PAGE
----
Histocytochemistry. Cells from which recordings were made were filled with 0.5% biocytin (Sigma-Aldrich, Oakville, Ontario, Canada) and subsequently visualized by streptavidin conjugated to the fluorescent 6-((7-amino-4-methylcoumarin-3-acetyl)amino hexonic acid molecule (Jackson ImmunoResearch, West Grove, PA). A series of digital photos in the z-axis (1.5 μm apart) were taken with a Photometrics Star 1 camera (25× magnification; 580 × 380 pixel resolution). The stack of images was subsequently deconvolved using a commercially available software package (Exhaustive Photon Reassignment; Scanalytics, McClean, VA). The entire cell morphology was visualized by projecting the deconvolved optical sections onto a single plane. Background and imperfections were subtracted or retouched using Corel (Ottawa, Ontario, Canada) Photopaint to produce a final duotone image. Classification of the cells as either pyramidal or nonpyramidal was based on the morphology of the soma, the existence and orientation of a dominant dendrite, and the projection of the axon.
Using brain slices obtained from adult normal, seizure-prone, or seizure-resistant rat strains (Racine et al., 1999), we made recordings from >300 neurons in the perirhinal cortex, a structure that has been strongly implicated in the secondary generalization of limbic-kindled seizures (Kelly and McIntyre, 1996; Ferland et al., 1998) and in which the magnitude and timing of inhibition is probably very important. Recordings were selected for analysis on the basis of the criteria stated in Materials and Methods (low-access resistance and adequate resistance compensation). These recordings were subsequently selected for inclusion in the results reported below only if the morphology of the neuron could be ascertained (see Materials and Methods). On the basis of these criteria, this gave 82 recordings that are described below.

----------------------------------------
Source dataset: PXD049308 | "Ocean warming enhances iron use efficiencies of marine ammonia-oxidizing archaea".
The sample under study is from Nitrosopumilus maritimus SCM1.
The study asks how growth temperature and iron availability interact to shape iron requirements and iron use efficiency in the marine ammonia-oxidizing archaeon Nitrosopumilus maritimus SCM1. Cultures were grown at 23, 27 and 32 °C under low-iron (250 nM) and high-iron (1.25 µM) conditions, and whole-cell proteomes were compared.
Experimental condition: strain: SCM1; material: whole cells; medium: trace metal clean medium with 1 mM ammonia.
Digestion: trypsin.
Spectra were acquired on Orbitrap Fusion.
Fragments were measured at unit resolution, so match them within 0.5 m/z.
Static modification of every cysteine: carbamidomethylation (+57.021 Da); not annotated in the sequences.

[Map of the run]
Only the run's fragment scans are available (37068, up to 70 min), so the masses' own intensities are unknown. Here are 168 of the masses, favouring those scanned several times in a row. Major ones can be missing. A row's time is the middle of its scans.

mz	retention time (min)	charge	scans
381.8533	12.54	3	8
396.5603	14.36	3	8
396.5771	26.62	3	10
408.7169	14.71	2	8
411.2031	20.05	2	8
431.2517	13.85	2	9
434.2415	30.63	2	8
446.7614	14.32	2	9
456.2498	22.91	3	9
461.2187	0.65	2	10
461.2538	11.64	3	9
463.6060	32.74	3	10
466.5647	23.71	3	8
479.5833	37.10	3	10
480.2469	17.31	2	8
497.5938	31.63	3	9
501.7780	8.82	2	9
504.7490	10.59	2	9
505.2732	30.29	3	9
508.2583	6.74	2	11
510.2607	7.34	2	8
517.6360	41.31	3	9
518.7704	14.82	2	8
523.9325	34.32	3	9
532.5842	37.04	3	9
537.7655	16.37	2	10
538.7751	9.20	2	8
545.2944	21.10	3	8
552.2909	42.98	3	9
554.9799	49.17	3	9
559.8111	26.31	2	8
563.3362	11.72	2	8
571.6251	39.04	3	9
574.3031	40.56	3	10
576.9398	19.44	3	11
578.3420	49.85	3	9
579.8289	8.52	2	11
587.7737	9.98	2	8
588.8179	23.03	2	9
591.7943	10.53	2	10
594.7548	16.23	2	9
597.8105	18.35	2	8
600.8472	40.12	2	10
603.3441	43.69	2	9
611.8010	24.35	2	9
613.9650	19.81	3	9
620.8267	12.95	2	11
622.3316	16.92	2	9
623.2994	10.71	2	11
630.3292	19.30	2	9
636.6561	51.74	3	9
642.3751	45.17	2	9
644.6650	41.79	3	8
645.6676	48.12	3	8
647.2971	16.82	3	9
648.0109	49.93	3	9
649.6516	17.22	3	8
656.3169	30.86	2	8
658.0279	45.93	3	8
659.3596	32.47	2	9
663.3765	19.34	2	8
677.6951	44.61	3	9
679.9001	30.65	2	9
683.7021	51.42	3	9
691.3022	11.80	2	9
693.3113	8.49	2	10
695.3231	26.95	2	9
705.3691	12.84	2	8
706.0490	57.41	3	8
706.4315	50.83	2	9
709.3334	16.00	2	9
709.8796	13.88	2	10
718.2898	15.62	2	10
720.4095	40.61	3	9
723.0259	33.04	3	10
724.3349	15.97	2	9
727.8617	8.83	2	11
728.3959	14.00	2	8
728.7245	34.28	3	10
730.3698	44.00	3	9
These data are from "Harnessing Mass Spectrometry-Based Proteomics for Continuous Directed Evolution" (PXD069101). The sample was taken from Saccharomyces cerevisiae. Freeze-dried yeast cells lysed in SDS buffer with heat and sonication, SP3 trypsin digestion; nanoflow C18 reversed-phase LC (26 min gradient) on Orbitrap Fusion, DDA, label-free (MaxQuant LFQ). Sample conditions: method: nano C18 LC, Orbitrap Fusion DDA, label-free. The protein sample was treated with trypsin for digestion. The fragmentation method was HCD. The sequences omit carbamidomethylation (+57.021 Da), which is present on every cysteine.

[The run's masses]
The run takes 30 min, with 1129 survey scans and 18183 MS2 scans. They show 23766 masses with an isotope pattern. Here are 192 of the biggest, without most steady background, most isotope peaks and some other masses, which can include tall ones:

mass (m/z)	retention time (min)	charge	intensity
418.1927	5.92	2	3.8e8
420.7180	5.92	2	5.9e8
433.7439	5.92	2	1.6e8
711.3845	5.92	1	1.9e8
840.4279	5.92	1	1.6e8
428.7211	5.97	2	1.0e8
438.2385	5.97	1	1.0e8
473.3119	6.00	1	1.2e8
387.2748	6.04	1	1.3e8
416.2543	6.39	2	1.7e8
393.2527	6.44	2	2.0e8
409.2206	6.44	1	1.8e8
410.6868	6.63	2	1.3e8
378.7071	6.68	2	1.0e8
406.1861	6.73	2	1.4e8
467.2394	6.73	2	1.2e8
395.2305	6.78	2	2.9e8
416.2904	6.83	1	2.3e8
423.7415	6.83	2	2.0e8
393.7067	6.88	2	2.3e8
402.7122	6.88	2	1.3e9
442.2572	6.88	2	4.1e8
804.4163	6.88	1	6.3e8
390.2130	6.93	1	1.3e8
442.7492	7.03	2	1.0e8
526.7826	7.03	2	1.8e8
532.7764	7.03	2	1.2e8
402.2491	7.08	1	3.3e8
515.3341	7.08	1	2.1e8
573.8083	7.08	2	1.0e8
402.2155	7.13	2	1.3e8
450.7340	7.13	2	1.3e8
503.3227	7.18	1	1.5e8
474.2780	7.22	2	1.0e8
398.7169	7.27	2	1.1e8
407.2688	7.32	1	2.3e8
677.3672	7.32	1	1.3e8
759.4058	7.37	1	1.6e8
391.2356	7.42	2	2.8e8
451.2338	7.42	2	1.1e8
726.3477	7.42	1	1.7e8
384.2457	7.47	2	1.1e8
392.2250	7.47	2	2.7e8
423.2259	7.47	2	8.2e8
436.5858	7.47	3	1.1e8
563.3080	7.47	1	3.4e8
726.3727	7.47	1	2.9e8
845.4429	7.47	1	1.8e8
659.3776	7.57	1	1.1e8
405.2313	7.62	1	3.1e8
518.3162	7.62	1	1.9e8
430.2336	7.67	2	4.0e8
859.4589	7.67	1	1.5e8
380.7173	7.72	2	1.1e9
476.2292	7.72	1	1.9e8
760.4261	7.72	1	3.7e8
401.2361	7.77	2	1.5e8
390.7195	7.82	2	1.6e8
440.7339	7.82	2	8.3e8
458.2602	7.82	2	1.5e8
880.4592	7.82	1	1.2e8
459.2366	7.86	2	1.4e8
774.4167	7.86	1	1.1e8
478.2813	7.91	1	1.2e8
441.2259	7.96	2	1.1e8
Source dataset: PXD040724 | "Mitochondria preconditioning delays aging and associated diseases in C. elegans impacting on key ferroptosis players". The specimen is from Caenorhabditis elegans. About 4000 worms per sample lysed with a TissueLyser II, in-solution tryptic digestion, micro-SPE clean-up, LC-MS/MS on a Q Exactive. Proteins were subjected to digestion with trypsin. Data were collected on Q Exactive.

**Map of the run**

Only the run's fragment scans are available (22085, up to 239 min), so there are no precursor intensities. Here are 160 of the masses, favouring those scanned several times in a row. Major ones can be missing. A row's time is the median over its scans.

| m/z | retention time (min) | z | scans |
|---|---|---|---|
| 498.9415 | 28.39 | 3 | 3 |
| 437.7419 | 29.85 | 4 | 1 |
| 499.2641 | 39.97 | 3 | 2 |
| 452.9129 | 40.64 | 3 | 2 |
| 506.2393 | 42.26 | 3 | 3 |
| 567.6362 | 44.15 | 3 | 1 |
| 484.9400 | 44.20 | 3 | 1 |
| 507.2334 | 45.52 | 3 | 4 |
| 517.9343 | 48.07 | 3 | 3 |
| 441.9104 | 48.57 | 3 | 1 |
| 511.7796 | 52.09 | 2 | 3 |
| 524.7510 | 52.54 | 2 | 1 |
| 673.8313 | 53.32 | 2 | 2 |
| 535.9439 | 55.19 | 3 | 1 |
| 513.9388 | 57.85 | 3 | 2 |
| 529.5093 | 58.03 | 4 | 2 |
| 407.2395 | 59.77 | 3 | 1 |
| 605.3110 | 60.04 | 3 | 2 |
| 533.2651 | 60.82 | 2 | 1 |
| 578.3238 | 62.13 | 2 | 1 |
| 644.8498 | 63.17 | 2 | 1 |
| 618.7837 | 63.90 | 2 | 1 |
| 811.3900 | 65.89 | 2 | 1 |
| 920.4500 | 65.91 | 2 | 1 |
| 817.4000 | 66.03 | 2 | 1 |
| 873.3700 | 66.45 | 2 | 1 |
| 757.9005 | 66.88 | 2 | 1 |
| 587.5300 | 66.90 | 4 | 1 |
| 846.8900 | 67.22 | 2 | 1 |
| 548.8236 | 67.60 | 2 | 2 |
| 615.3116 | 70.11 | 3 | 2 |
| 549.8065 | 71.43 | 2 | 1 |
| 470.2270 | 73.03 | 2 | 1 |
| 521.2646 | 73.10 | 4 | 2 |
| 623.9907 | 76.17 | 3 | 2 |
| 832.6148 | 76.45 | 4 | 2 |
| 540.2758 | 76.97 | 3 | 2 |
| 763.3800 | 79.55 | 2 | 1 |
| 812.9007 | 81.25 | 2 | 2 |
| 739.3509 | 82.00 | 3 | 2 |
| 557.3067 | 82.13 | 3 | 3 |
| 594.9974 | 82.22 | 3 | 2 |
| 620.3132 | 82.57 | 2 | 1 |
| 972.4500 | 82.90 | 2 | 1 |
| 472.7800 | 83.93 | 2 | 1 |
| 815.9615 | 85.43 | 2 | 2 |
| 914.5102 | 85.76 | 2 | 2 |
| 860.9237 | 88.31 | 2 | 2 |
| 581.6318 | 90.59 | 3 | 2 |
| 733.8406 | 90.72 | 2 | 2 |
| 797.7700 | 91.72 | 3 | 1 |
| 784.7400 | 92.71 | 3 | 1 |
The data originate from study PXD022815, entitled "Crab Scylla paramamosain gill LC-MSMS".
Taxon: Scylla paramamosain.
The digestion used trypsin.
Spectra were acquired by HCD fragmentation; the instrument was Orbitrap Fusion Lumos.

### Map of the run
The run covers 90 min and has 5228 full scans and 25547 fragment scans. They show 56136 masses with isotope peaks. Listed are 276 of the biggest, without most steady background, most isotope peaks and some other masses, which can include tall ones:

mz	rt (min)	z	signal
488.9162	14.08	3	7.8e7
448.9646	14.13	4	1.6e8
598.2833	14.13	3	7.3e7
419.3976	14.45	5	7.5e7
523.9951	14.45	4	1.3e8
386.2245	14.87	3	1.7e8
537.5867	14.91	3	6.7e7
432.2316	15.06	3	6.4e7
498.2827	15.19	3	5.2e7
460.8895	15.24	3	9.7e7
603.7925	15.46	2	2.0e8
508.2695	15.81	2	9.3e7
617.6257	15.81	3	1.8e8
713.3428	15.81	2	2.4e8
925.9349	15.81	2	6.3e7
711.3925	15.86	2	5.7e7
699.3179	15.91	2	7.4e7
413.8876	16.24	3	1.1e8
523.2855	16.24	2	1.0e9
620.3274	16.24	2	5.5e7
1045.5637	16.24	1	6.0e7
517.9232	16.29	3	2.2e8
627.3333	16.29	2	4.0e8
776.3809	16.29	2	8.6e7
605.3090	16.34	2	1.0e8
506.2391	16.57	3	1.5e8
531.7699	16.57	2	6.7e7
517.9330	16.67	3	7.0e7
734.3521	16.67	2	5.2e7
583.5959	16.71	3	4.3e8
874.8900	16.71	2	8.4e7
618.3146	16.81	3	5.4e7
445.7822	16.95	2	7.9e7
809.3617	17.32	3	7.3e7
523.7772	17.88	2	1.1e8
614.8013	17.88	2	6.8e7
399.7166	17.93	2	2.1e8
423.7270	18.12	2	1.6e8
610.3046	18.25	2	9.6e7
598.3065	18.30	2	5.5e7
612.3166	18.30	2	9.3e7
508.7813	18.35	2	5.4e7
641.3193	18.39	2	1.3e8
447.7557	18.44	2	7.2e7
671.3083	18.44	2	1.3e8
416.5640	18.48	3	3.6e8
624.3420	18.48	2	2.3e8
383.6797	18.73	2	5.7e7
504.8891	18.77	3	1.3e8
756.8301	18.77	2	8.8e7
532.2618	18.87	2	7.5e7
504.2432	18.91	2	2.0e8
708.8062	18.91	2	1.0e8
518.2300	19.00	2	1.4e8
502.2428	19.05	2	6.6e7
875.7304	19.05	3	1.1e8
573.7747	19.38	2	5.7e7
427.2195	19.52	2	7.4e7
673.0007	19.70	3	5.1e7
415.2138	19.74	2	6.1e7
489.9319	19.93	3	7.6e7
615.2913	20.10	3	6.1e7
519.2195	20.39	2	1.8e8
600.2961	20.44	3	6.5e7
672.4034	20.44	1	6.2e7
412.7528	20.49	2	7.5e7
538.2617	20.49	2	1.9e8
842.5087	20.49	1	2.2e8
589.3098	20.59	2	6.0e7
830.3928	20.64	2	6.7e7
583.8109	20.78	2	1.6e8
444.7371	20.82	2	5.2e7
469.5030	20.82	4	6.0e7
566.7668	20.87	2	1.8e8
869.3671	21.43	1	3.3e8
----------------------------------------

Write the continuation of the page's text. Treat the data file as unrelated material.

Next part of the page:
We found that whole-cell recordings from neurons in layers 3 or 5 of the perirhinal cortex showed similar voltage–current properties across the different rat strains. Although the high synaptic activity and spontaneous action potential generation often made it difficult to reliably characterize the spiking properties in many recordings, we identified rapidly accommodating, fast, regular, and intermittent spiking, and occasionally bursting neurons in all three strains. The average resting membrane potentials for neurons in all three strains were similar (approximately −65 mV). The membrane time constants, measured with hyperpolarizing current pulses near the resting potential, were also the same between strains and were fit by the sum of two exponentials, one ∼2–4 msec and the other ∼50–80 msec.
Averaged time courses of miniature synaptic events (mIPSCavs)
In the presence of TTX (200–500 nm), DNQX (10 μm), and APV (20 μm), we collected mIPSCs while maintaining the neurons at a holding potential of −60 mV. The mIPSCs were clearly mediated by activation of GABAA receptors, because they were blocked by the application of either 10 μm gabazine or 20 μm bicuculline (10 of 10 cells).
For each neuron, after collecting sufficient mIPSCs, we constructed an averaged time course (mIPSCav) as described in Materials and Methods. This traditional method of analysis increases the signal-to-noise ratio in the synaptic signal for the purposes of determining synaptic kinetics. A drawback is that the actual nonstochastic variability between individual synaptic signals may be masked by the averaging procedure. On a different level, however, the mIPSCav may be understood as an idealized representation of synaptic integration such as would result from a synchronous activation of GABAAergic synapses.
As depicted in Figure 1, mIPSCavs from the three different strains were readily distinguished on the basis of their size and time course of decay. To quantify these differences, we fitted exponential functions to the declining phase of mIPSCavs. The majority of mIPSCavs were best fitted by the sum of two exponential components. Table 1 gives the means of the parameter values obtained from these biexponential fits after grouping by strain and morphological cell type. It can be seen that the mIPSCavs of both seizure-resistant and seizure-prone strains differed significantly from those of normal rats in the values of their fast (τ1) and slow (τ2) time constants for decay and in their amplitudes.
The attributes of seizure-resistant and seizure-prone rats diverged in opposite directions from those of normal rats. That is, parameter values obtained from the exponential fits to mIPSCavs in normal rats were intermediate to those of seizure-resistant and seizure-prone rats. Overall, mIPSCavs from neurons encountered in seizure-resistant rats were larger and decayed more quickly than those from normal rats, and these in turn were larger and decayed more quickly than those from seizure-prone rats (Fig. 1, Table 1).